I heard this figure from an acquaintance who has contacts all over the Ukrainian bureaucracy. If true, it is downright treasonous.
Ukraine’s Defense Ministry proudly announced last month that it had improved its previously meager medical services for its wounded troops with the purchase and delivery of 100 new military ambulances.
Not mentioned, however, was that many of the ambulances had already broken down. Or that they had been sold to the military under a no-bid contract by an auto company owned by a senior official in charge of procurement for Ukraine’s armed forces. Or that the official, Oleg Gladkovskyi, is an old friend and business partner of Ukraine’s president, Petro O. Poroshenko.
Ukraine’s spending on defense and security has soared since the conflict in the east started in 2014, rising from around 2.5 percent of its gross domestic product in 2013 to more than 5 percent this year, when it will total around $6 billion.
This bonanza, which will push procurement spending in 2018 to more than $700 million, has enabled Ukraine to rebuild its dilapidated military and fight to a standstill pro-Russian rebels and their heavily armed Russian backers.
But by pumping so much money through the hands of Ukrainian officials and businessmen — often the same people — the surge in military spending has also held back efforts to defeat the corruption and self-dealing that many see as Ukraine’s most dangerous enemy. . . .
He recounted how a small screwlike piece of metal purchased by Ukroboronprom for an aircraft repair factory in Lviv had skyrocketed from $50 in early 2014 to nearly $4,000 a year later, after Ukroboronprom mysteriously shifted its business to an outside supplier.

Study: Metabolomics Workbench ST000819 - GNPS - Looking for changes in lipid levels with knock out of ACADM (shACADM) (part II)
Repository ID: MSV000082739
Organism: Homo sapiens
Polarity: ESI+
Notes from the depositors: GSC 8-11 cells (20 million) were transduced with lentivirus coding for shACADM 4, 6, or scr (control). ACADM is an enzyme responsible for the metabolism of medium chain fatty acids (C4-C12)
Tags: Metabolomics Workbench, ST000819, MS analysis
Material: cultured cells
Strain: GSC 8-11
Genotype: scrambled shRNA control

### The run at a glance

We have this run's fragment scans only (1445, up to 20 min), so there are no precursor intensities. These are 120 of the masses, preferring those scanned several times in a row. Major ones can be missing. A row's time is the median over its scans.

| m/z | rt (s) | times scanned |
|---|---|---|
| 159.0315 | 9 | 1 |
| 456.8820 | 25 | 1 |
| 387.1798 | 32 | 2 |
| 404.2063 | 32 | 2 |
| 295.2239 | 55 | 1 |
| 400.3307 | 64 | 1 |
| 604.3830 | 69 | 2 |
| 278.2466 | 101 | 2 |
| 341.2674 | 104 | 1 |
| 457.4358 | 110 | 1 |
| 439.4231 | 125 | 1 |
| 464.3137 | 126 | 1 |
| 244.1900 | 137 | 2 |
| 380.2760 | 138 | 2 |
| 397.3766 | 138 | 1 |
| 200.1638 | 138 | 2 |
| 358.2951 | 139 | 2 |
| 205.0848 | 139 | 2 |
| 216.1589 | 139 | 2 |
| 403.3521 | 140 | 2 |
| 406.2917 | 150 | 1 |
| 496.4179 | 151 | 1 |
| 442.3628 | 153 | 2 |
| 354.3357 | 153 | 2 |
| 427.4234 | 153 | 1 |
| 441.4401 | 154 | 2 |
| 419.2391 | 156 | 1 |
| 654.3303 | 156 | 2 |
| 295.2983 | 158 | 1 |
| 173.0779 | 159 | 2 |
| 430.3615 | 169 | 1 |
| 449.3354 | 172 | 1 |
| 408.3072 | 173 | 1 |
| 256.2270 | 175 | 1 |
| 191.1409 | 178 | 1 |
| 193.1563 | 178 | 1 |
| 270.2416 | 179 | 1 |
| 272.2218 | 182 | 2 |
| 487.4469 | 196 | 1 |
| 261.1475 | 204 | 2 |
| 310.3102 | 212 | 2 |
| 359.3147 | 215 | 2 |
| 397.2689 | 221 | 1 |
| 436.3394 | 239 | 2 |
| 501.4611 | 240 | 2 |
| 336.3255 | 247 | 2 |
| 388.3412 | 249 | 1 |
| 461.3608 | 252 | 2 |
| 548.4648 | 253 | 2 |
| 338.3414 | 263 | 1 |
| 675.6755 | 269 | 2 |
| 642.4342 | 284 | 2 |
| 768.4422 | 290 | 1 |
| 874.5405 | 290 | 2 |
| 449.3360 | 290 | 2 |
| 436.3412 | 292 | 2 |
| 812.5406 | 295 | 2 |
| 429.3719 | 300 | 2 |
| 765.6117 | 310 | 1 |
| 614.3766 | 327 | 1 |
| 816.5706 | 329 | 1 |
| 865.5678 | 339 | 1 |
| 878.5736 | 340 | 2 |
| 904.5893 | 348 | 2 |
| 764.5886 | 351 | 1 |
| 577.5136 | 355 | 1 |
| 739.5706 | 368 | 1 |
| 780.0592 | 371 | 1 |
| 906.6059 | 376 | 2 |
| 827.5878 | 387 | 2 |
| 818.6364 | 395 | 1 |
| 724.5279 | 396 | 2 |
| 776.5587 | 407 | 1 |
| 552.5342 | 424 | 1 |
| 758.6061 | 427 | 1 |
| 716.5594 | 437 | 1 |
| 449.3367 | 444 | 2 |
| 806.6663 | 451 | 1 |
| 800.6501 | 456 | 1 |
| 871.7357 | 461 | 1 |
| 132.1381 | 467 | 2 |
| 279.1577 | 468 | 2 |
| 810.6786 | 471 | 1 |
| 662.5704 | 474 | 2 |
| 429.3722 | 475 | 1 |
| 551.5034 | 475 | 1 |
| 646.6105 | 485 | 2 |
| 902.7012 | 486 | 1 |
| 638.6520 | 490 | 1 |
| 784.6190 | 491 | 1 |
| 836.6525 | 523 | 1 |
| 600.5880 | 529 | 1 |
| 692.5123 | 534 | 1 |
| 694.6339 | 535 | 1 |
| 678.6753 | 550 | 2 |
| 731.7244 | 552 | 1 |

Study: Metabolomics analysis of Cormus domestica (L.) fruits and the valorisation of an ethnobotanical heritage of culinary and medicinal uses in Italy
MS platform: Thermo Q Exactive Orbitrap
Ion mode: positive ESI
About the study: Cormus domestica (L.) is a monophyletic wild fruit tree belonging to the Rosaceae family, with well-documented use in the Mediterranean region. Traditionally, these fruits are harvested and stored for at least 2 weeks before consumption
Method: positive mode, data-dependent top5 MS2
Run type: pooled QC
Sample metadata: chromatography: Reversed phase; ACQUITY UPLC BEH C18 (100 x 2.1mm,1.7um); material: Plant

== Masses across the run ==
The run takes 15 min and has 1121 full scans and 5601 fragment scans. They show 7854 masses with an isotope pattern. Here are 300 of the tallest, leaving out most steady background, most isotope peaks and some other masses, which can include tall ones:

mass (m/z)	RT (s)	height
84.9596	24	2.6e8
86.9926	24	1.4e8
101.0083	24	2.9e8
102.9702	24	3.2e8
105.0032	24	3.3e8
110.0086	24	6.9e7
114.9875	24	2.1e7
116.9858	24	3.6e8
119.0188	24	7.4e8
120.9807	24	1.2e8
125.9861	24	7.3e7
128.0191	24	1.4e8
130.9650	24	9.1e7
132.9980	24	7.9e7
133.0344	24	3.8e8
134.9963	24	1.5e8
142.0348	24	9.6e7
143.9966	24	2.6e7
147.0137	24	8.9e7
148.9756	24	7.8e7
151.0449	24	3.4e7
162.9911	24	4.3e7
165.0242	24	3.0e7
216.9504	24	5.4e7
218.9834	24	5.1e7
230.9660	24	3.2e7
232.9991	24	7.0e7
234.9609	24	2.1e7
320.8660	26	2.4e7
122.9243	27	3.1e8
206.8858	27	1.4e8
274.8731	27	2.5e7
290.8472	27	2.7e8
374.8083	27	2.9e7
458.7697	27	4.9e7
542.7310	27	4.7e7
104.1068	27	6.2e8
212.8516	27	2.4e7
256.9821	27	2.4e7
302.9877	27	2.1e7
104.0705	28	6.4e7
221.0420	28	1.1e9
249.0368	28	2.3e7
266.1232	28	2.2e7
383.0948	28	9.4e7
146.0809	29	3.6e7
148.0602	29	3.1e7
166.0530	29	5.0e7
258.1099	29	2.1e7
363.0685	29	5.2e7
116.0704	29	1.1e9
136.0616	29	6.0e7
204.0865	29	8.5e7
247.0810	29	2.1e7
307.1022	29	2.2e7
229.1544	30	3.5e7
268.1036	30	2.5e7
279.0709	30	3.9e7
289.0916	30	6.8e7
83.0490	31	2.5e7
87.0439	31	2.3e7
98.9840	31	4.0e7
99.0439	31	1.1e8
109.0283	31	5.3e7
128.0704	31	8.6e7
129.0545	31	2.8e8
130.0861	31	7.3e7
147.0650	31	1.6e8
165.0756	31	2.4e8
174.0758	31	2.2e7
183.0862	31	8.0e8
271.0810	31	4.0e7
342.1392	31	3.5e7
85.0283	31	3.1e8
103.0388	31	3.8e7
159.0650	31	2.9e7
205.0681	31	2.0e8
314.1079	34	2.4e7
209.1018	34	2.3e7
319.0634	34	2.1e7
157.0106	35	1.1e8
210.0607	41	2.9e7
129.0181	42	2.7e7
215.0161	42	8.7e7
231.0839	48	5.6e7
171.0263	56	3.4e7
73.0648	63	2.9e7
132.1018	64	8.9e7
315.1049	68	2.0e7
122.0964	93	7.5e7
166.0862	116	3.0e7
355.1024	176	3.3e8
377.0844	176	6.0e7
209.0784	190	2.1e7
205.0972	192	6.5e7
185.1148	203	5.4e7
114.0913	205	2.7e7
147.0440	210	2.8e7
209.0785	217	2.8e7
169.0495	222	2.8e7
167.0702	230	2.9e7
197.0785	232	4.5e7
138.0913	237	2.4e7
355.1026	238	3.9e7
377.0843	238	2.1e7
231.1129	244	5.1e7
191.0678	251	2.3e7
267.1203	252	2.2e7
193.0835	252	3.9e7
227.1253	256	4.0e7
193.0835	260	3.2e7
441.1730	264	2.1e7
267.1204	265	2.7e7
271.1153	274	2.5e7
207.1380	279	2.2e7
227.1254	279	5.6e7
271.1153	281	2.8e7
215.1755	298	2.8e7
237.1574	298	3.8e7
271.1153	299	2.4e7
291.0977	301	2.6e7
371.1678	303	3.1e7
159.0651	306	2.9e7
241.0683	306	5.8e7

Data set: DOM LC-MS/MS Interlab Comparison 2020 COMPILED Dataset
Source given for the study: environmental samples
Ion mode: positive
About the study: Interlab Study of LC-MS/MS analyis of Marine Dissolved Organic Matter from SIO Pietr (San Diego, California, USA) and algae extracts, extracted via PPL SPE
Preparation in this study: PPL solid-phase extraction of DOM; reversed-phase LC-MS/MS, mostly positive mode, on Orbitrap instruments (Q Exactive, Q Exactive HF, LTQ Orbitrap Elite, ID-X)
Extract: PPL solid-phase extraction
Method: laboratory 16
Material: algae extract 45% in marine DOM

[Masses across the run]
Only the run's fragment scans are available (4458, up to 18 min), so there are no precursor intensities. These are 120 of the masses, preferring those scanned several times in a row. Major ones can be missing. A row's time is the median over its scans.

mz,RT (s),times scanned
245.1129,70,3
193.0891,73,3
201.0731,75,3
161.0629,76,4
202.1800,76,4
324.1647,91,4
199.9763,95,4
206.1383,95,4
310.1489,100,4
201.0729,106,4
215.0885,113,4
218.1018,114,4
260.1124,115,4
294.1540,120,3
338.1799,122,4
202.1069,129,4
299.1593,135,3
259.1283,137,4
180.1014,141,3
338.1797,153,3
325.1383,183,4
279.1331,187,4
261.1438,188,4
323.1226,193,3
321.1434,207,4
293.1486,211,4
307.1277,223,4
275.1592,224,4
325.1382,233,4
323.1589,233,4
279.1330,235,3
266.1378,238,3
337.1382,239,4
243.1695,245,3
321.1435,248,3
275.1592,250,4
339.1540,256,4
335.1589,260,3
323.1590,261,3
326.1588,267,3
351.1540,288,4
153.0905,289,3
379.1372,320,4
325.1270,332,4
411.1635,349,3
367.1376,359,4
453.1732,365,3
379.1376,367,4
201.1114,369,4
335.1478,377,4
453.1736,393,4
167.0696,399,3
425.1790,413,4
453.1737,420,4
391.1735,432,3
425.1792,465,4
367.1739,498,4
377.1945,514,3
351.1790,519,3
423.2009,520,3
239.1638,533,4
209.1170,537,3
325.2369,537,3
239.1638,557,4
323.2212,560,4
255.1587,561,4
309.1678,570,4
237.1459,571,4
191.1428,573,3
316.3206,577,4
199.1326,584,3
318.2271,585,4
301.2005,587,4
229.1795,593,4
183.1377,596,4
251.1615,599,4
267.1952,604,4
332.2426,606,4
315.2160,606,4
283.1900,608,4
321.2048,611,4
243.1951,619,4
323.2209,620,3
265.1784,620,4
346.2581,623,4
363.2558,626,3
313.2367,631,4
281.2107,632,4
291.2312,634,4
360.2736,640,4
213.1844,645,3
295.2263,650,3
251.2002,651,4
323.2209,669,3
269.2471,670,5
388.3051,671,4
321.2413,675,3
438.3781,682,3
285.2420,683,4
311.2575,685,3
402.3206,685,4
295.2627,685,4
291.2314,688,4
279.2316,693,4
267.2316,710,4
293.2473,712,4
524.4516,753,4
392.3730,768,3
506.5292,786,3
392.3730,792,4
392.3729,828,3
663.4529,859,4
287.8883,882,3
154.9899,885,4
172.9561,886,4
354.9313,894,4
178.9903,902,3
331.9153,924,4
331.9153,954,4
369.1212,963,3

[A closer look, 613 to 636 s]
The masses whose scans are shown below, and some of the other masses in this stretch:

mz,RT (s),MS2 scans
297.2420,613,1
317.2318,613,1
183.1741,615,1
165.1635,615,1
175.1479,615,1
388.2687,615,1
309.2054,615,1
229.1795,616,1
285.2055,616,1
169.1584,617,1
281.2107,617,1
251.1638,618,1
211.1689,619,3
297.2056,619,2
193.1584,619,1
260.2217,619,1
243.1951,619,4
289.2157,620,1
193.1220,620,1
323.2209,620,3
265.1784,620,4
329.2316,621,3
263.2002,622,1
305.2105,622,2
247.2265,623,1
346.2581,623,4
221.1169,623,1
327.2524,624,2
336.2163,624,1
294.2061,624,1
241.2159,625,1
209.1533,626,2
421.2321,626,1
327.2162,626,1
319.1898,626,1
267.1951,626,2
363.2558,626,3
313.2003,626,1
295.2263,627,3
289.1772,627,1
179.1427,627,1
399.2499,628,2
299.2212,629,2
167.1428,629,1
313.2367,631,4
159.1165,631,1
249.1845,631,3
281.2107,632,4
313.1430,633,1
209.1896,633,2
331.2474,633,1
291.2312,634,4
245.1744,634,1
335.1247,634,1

Mr. Maksimov said he had raised this and other inexplicably high prices with his superiors, but was told to drop the matter and was later fired, a dismissal he is challenging in court. . . .
“And how we burned in the camps later, thinking: What would things have been like if every Security operative, when he went out at night to make an arrest, had been uncertain whether he would return alive and had to say good-bye to his family? Or if, during periods of mass arrests, as for example in Leningrad, when they arrested a quarter of the entire city, people had not simply sat there in their lairs, paling with terror at every bang of the downstairs door and at every step on the staircase, but had understood they had nothing left to lose and had boldly set up in the downstairs hall an ambush of half a dozen people with axes, hammers, pokers, or whatever else was at hand?… The Organs would very quickly have suffered a shortage of officers and transport and, notwithstanding all of Stalin’s thirst, the cursed machine would have ground to a halt! If…if…We didn’t love freedom enough. And even more – we had no awareness of the real situation…. We purely and simply deserved everything that happened afterward.”